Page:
I feel like a “halfie” too in that I grew up in the US, but a huge part of my adult formation happened while I lived in England. I like to call myself and “in-betweener.”
    I like your recommendations and realized I haven’t read any of them–I’ve been so absorbed in YA. Will get on it!

  5. Kristan Avatar

    That works. Do you think I’d like it? Maybe I will buy it on my new Kindle after xmas… ;P

    I don’t think it’s a fault, at all! I don’t think there’s anything *wrong* with books on either end of the spectrum. It’s just my personal taste to prefer the books more in the middle. (That said, I recall thinking your excerpt was *lovely*!)

    Also, books in the middle seem to sell really well, haha. Jamie Ford’s HOTEL has been on the bestseller list for over a year (and with good cause!).

    I’ll have to check those out. Any recommendation for what I should read first, out of those 3?

    And yes, you’re very much an in-betweener. I like how you embrace it, instead of letting it make you lonely. I think some in-betweeners feel lost as opposed to doubly-found. :)

  6. Les Avatar

    I wish I was more into the literature aspect of things. Maybe that’s my problem when it comes to writing? I tend to not differentiate between genres and purely read what I like… which isn’t a bad thing, but with it comes a distinct lack of understanding.

  7. Sonja Avatar

    Hmm, well, it’s about a woman in her 50s, in a loveless marriage to a man, who ends up falling in love with an old childhood friend who is a woman. It’s definitely well written. Some of the plot isn’t that strong (which is in line with the point of your post) but the plot is fine. So it’s up to you if any of that sounds appealing!

    But you should totally read “Lost in a Good Book” and “The Well of Lost Plots” first. ;)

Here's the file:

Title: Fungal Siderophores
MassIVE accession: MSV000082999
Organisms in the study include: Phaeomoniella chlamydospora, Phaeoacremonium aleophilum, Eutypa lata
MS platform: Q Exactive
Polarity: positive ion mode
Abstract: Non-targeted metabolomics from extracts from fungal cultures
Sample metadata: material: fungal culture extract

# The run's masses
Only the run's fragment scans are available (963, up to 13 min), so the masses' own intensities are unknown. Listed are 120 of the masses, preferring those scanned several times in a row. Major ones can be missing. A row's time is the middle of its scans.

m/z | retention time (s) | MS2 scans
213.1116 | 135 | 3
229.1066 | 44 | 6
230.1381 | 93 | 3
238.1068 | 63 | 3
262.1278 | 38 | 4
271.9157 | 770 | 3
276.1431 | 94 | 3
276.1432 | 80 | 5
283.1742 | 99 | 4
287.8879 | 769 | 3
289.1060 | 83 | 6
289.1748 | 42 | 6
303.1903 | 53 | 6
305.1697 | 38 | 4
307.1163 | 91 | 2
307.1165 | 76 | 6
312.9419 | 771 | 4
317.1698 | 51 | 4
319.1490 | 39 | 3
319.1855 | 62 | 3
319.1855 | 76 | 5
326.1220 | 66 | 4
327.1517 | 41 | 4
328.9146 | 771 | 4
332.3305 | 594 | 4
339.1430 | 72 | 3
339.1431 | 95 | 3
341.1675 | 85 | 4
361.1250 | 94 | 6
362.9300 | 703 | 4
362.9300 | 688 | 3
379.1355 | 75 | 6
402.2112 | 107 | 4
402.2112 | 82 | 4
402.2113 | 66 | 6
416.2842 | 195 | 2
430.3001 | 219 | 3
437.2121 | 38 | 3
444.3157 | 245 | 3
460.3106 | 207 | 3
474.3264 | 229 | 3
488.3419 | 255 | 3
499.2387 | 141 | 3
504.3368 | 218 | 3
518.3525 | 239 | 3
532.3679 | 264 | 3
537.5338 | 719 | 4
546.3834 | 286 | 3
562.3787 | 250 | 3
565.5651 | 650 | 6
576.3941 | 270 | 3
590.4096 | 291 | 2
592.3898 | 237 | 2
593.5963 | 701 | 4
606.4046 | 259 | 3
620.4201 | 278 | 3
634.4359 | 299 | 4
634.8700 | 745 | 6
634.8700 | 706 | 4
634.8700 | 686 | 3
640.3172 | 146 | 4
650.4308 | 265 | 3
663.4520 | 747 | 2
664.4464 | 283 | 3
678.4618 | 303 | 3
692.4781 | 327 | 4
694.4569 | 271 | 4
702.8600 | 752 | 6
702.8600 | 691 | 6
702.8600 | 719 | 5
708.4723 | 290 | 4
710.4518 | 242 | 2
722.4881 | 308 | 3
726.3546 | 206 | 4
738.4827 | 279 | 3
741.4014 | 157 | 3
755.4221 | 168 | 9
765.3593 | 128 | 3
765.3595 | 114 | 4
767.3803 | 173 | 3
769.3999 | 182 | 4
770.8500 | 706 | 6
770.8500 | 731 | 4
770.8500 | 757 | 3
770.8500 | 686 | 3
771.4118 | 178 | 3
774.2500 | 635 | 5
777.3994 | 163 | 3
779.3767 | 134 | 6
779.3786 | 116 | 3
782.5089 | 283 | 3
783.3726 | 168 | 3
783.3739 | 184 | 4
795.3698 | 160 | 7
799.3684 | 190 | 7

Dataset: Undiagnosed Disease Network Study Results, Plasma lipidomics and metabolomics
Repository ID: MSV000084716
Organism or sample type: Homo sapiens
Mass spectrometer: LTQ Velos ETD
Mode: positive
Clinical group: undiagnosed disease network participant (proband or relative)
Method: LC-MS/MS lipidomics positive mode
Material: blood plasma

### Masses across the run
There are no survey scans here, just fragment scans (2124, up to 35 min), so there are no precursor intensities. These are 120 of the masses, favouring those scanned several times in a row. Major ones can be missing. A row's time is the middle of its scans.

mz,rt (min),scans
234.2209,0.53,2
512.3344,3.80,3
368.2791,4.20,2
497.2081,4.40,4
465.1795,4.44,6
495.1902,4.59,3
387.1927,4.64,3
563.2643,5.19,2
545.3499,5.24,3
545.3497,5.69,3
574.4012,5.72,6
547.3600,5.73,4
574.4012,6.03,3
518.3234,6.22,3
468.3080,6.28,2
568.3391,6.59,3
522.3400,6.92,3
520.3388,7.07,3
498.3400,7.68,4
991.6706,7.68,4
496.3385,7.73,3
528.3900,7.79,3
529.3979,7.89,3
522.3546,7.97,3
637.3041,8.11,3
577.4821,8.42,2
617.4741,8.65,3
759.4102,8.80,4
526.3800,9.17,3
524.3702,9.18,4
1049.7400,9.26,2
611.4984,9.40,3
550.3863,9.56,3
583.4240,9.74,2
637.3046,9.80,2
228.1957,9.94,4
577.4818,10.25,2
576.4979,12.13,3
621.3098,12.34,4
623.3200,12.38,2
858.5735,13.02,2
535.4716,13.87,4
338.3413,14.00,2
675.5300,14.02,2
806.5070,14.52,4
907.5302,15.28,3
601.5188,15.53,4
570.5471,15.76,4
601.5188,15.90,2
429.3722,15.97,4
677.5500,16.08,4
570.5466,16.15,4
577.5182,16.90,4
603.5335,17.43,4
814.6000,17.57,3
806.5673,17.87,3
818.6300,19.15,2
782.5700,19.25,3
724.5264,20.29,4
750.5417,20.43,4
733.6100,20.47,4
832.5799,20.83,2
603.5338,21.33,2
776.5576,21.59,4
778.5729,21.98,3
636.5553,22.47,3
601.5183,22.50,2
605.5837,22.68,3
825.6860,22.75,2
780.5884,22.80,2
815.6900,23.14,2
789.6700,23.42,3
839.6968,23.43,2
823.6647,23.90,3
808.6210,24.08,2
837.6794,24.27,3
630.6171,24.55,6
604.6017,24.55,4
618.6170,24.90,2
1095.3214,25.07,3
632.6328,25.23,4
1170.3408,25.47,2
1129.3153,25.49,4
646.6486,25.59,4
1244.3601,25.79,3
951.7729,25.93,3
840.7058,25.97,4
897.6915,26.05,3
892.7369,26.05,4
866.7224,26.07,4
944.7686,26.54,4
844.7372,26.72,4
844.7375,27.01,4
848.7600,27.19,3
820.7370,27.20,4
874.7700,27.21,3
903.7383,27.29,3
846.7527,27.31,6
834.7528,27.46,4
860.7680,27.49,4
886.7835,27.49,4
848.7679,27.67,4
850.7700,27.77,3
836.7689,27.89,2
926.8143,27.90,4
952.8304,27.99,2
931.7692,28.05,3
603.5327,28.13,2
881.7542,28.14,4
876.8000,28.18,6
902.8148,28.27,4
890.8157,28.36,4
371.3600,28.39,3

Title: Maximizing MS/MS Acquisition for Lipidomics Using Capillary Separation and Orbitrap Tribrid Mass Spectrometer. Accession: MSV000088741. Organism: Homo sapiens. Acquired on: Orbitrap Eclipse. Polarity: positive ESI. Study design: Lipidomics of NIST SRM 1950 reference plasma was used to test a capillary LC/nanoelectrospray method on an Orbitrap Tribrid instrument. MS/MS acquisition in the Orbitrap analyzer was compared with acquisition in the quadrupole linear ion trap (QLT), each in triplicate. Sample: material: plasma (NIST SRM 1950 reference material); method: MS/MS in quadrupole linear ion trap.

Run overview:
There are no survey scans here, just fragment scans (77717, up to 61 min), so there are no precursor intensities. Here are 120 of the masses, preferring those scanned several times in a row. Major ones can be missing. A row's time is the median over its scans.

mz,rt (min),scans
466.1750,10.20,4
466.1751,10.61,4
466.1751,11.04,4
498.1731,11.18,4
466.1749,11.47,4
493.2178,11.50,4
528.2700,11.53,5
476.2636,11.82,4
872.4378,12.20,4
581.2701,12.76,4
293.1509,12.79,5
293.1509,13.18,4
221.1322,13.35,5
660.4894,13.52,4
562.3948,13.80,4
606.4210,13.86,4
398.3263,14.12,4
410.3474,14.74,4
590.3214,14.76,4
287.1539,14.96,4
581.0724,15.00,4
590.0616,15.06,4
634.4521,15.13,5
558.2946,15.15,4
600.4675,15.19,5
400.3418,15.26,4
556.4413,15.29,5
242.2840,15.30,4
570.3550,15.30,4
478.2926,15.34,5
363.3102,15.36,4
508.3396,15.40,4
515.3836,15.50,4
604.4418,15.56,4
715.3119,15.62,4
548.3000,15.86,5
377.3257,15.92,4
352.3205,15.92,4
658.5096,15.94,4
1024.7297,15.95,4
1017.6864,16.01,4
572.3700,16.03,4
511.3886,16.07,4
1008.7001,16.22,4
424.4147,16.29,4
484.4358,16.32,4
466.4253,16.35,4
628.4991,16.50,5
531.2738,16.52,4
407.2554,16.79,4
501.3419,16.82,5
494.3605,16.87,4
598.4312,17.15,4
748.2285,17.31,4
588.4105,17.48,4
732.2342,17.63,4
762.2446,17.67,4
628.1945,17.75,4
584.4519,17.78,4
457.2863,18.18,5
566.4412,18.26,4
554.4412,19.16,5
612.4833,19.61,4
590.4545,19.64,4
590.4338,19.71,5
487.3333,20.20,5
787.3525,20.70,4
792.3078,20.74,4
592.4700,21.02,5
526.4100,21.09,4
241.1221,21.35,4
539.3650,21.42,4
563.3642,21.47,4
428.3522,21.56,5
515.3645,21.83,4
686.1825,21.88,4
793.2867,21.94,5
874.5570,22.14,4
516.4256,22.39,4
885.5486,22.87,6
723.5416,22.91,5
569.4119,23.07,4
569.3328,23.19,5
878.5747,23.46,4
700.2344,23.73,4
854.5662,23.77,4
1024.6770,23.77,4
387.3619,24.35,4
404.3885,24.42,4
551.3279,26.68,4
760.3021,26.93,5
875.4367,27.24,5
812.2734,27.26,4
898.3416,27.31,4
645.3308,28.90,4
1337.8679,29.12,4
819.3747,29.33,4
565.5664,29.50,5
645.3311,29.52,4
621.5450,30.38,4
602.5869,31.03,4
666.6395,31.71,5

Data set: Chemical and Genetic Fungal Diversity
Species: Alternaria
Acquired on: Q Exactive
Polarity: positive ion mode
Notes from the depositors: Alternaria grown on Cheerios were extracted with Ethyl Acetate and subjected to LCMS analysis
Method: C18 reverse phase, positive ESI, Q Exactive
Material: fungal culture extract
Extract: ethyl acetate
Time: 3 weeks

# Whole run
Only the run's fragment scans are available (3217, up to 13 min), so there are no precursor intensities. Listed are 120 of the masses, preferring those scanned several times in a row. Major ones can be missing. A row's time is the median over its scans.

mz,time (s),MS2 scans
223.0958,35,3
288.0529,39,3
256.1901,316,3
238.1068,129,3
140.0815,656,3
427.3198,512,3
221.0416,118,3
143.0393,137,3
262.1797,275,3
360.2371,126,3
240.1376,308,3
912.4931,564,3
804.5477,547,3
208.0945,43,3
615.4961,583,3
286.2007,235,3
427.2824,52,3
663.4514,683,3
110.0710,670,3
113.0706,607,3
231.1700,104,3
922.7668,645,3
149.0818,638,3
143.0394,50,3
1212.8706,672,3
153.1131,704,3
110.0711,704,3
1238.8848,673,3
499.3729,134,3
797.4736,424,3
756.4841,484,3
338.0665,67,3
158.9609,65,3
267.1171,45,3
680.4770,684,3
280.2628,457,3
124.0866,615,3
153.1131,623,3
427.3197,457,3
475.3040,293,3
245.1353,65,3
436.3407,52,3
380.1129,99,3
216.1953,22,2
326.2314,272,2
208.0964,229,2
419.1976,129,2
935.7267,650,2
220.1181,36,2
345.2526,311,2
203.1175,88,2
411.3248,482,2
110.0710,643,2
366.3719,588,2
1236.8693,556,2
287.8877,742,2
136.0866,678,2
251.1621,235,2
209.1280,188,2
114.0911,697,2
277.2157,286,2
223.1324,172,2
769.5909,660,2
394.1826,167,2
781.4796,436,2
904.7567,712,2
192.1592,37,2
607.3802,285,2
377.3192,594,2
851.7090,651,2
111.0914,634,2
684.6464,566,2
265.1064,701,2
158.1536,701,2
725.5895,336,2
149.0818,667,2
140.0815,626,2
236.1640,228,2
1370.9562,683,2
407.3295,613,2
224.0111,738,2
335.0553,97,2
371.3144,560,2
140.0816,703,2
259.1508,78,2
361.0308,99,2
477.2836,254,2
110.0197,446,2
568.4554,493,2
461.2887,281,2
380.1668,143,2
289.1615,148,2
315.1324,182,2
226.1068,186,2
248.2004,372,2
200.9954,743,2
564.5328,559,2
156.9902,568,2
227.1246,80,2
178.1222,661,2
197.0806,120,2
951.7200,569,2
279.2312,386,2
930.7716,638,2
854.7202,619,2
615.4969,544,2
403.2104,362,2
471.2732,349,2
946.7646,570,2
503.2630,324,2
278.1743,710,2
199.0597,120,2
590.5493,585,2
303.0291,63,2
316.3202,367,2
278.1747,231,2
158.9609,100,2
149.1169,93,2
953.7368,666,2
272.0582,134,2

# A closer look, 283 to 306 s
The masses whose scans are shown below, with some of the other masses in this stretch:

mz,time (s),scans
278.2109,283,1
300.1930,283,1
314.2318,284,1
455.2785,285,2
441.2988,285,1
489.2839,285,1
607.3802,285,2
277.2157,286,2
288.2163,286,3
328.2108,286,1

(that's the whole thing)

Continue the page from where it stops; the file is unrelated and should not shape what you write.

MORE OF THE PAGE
8. Kristan Avatar

    Mmm… Yes and no. I think ignorance can be bliss, sometimes. At a certain stage, we all probably have to pull our heads out of the sand, but when it comes to just reading or writing for fun, sand can be great. :)

    Sounds pretty interesting, actually. And yes yes, Fforde!

  9. Jon Avatar

    Faulkner writes some beautiful, exciting prose along with good stories–As I Lay Dying or Light in August are pretty good examples.

  10. Kristan Avatar

    Oh, thanks. AS I LAY DYING is definitely on my TBR list; sometimes I just forget the “golden oldies.” ;P

  11. Jamie Ford Avatar

    There’s definitely a sweet spot between commercial and literary (and agents are ALWAYS looking for these types of books).

    Nothing wrong with literary, nothing wrong with more commercial reads. Plenty of room in the bookstore for both.

    The only thing that confounds me is when authors lament where they fall on that literary map. I know a lot of literary authors that complain about not selling any books, and on the flip-side are best-selling genre writers that complain about not winning any awards.

    Oh, the humanity…

  12. Kristan Avatar

    “Nothing wrong with literary, nothing wrong with more commercial reads. Plenty of room in the bookstore for both. The only thing that confounds me is when authors lament where they fall on that literary map.”

    Yes! I think I missed those two points in my rambling… But I agree 100%, and I’m so glad you said them.

    I think things always looks better in the other lane (inevitably the one you switch to seems to stop moving!) but bottom line, we’re all driving, right? So why don’t we enjoy our car, our lane, our journey? :)